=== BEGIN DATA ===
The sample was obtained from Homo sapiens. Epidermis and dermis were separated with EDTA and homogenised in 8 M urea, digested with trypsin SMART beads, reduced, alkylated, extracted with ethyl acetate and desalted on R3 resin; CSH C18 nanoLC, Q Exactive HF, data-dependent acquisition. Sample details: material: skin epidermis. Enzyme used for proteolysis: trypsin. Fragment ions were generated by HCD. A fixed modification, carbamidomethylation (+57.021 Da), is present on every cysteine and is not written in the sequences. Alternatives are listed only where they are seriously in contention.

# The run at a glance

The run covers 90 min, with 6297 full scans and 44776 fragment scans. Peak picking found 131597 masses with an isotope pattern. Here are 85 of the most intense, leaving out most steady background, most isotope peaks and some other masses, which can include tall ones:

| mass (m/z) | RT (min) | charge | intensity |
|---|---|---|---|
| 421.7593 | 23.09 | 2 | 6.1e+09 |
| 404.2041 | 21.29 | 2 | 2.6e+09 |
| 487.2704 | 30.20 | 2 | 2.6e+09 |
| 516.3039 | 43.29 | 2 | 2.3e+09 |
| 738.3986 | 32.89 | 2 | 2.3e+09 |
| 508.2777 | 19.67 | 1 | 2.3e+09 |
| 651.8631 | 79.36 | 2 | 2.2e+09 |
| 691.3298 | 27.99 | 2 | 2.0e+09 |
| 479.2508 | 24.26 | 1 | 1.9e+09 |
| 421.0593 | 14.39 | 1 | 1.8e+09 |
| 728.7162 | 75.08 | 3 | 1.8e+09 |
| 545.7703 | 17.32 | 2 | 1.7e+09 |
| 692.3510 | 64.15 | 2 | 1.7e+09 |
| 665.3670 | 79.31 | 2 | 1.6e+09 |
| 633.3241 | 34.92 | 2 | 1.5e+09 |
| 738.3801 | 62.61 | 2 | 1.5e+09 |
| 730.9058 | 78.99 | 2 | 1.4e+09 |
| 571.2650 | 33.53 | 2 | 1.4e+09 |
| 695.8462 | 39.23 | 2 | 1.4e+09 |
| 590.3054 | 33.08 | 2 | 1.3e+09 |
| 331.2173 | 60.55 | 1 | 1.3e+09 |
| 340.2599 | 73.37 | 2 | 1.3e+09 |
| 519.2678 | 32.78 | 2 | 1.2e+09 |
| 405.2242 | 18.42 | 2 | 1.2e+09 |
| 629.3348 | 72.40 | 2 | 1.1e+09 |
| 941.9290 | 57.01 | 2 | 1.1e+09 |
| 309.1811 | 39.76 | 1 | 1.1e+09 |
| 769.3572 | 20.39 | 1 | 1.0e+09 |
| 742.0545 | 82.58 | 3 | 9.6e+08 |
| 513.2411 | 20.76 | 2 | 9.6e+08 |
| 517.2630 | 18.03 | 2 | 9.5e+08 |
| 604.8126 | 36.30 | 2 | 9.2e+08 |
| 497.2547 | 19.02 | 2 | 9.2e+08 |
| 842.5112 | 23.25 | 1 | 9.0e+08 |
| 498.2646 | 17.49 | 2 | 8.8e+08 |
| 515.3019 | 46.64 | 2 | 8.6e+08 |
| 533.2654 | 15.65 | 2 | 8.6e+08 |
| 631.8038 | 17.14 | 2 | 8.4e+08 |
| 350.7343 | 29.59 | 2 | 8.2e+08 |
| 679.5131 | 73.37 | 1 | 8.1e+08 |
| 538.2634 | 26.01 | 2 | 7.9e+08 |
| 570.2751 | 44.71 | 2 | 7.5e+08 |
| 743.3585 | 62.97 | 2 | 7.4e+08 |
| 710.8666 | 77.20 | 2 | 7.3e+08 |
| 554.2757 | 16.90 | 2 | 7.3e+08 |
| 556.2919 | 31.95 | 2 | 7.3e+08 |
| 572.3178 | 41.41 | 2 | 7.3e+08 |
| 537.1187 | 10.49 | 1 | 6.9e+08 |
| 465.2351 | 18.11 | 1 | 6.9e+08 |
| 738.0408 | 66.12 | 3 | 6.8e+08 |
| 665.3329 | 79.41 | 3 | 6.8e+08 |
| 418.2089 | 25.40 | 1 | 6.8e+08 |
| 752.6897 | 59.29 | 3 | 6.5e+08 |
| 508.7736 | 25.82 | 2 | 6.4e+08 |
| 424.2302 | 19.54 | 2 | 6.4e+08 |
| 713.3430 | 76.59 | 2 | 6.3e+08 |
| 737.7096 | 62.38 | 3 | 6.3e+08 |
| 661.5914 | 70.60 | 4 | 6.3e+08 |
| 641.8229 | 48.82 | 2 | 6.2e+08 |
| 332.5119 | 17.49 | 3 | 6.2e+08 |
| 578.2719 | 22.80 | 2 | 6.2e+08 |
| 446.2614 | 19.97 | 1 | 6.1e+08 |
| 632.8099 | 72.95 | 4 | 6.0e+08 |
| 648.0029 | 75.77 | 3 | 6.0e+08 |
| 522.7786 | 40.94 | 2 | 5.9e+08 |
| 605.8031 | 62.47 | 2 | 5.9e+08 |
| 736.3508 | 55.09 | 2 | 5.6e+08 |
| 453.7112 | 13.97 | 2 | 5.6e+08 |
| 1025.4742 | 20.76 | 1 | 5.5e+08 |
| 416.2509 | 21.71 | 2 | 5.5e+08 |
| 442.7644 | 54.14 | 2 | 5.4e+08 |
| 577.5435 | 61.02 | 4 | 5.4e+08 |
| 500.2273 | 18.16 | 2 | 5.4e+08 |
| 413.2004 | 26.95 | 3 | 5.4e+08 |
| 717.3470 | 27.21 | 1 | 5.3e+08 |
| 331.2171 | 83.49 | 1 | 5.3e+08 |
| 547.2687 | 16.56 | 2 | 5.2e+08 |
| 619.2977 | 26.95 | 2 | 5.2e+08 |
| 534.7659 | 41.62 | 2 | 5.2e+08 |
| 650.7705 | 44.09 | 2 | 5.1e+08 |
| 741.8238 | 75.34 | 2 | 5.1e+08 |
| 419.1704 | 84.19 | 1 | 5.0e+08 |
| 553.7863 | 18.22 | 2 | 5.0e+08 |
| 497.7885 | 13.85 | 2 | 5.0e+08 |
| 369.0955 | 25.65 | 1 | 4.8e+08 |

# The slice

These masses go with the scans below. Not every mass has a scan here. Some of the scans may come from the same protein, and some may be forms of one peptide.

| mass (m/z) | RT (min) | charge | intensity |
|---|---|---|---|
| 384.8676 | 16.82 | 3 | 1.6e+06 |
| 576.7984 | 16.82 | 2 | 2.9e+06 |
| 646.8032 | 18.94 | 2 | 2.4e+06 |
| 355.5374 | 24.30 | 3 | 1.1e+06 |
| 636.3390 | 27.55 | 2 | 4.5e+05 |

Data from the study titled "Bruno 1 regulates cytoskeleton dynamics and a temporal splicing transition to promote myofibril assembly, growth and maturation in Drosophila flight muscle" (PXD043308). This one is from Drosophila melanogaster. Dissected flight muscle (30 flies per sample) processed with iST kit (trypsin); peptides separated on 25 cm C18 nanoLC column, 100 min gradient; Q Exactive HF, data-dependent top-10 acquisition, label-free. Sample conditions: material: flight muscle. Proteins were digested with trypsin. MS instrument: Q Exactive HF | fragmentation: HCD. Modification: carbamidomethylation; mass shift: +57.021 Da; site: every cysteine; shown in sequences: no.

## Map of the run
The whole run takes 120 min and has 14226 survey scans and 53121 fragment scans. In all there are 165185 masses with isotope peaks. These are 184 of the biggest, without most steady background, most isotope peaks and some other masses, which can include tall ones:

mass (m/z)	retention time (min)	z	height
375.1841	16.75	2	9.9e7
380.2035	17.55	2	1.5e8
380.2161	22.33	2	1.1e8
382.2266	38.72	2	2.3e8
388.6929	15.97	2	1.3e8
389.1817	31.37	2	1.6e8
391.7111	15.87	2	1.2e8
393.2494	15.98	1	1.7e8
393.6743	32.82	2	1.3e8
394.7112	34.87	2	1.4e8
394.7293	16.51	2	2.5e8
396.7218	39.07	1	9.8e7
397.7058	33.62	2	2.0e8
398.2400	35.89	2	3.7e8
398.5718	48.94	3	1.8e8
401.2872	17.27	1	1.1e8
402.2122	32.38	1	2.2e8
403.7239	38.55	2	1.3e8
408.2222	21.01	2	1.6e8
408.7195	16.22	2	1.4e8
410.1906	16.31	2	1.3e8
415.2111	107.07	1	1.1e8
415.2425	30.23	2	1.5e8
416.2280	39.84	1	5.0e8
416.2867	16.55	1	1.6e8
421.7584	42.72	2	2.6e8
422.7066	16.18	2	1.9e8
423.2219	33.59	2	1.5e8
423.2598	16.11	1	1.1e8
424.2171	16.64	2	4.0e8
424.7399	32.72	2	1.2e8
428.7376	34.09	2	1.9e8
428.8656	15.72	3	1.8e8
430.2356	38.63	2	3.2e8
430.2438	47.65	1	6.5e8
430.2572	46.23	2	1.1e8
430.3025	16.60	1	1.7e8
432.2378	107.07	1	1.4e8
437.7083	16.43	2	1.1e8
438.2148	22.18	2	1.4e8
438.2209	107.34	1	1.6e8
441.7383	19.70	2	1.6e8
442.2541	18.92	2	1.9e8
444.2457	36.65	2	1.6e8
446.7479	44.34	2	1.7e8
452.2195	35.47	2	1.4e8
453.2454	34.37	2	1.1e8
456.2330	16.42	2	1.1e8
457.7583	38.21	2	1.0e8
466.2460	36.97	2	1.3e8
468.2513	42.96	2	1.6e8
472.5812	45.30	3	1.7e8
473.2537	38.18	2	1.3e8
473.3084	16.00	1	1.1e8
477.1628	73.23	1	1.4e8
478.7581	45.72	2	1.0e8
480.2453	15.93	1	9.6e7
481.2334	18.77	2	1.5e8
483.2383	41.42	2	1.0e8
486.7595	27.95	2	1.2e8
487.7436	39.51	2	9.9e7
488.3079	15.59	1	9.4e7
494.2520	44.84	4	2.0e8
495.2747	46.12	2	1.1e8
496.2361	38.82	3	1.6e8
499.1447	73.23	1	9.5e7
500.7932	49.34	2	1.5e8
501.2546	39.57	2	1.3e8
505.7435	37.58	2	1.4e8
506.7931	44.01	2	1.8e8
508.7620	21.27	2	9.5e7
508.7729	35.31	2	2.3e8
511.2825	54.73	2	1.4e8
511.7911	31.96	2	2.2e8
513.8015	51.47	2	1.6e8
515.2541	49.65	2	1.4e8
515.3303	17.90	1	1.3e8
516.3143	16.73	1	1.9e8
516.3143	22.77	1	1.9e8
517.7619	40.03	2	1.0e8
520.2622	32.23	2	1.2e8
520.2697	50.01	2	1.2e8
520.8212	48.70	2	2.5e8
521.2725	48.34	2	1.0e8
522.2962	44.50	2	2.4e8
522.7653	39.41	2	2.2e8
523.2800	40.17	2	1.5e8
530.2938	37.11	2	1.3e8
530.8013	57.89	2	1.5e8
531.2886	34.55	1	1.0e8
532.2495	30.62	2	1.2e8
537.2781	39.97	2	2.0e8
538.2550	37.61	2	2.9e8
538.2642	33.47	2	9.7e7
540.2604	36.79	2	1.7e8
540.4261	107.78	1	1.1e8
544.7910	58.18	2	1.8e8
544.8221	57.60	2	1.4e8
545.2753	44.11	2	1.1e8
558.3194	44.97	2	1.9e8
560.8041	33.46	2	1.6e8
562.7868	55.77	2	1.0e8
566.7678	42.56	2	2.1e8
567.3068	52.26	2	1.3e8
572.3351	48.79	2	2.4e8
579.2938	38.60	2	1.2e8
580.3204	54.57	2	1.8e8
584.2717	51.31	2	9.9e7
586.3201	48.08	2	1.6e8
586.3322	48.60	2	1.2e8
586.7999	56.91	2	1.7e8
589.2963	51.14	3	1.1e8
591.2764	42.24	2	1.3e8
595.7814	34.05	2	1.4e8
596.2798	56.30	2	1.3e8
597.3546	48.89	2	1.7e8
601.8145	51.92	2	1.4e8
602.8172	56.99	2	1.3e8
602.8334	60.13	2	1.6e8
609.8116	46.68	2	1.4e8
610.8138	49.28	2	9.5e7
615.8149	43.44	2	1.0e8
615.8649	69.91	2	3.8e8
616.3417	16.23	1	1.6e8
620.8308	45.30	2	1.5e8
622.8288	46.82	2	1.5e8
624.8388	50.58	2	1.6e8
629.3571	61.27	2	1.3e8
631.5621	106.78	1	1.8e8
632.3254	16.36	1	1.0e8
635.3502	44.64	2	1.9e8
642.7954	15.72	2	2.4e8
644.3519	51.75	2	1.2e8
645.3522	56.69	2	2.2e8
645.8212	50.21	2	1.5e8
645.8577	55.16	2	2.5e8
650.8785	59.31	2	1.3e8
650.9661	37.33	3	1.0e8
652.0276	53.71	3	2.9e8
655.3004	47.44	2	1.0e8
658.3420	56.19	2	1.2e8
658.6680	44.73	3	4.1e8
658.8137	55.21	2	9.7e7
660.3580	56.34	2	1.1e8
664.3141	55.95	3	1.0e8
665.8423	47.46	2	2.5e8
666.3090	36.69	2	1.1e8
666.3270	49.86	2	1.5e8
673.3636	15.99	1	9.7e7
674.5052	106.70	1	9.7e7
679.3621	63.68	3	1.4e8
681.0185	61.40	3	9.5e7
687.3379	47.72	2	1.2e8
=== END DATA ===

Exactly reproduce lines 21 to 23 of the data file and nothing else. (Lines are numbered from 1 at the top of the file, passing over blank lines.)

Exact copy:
| 738.3801 | 62.61 | 2 | 1.5e+09 |
| 730.9058 | 78.99 | 2 | 1.4e+09 |
| 571.2650 | 33.53 | 2 | 1.4e+09 |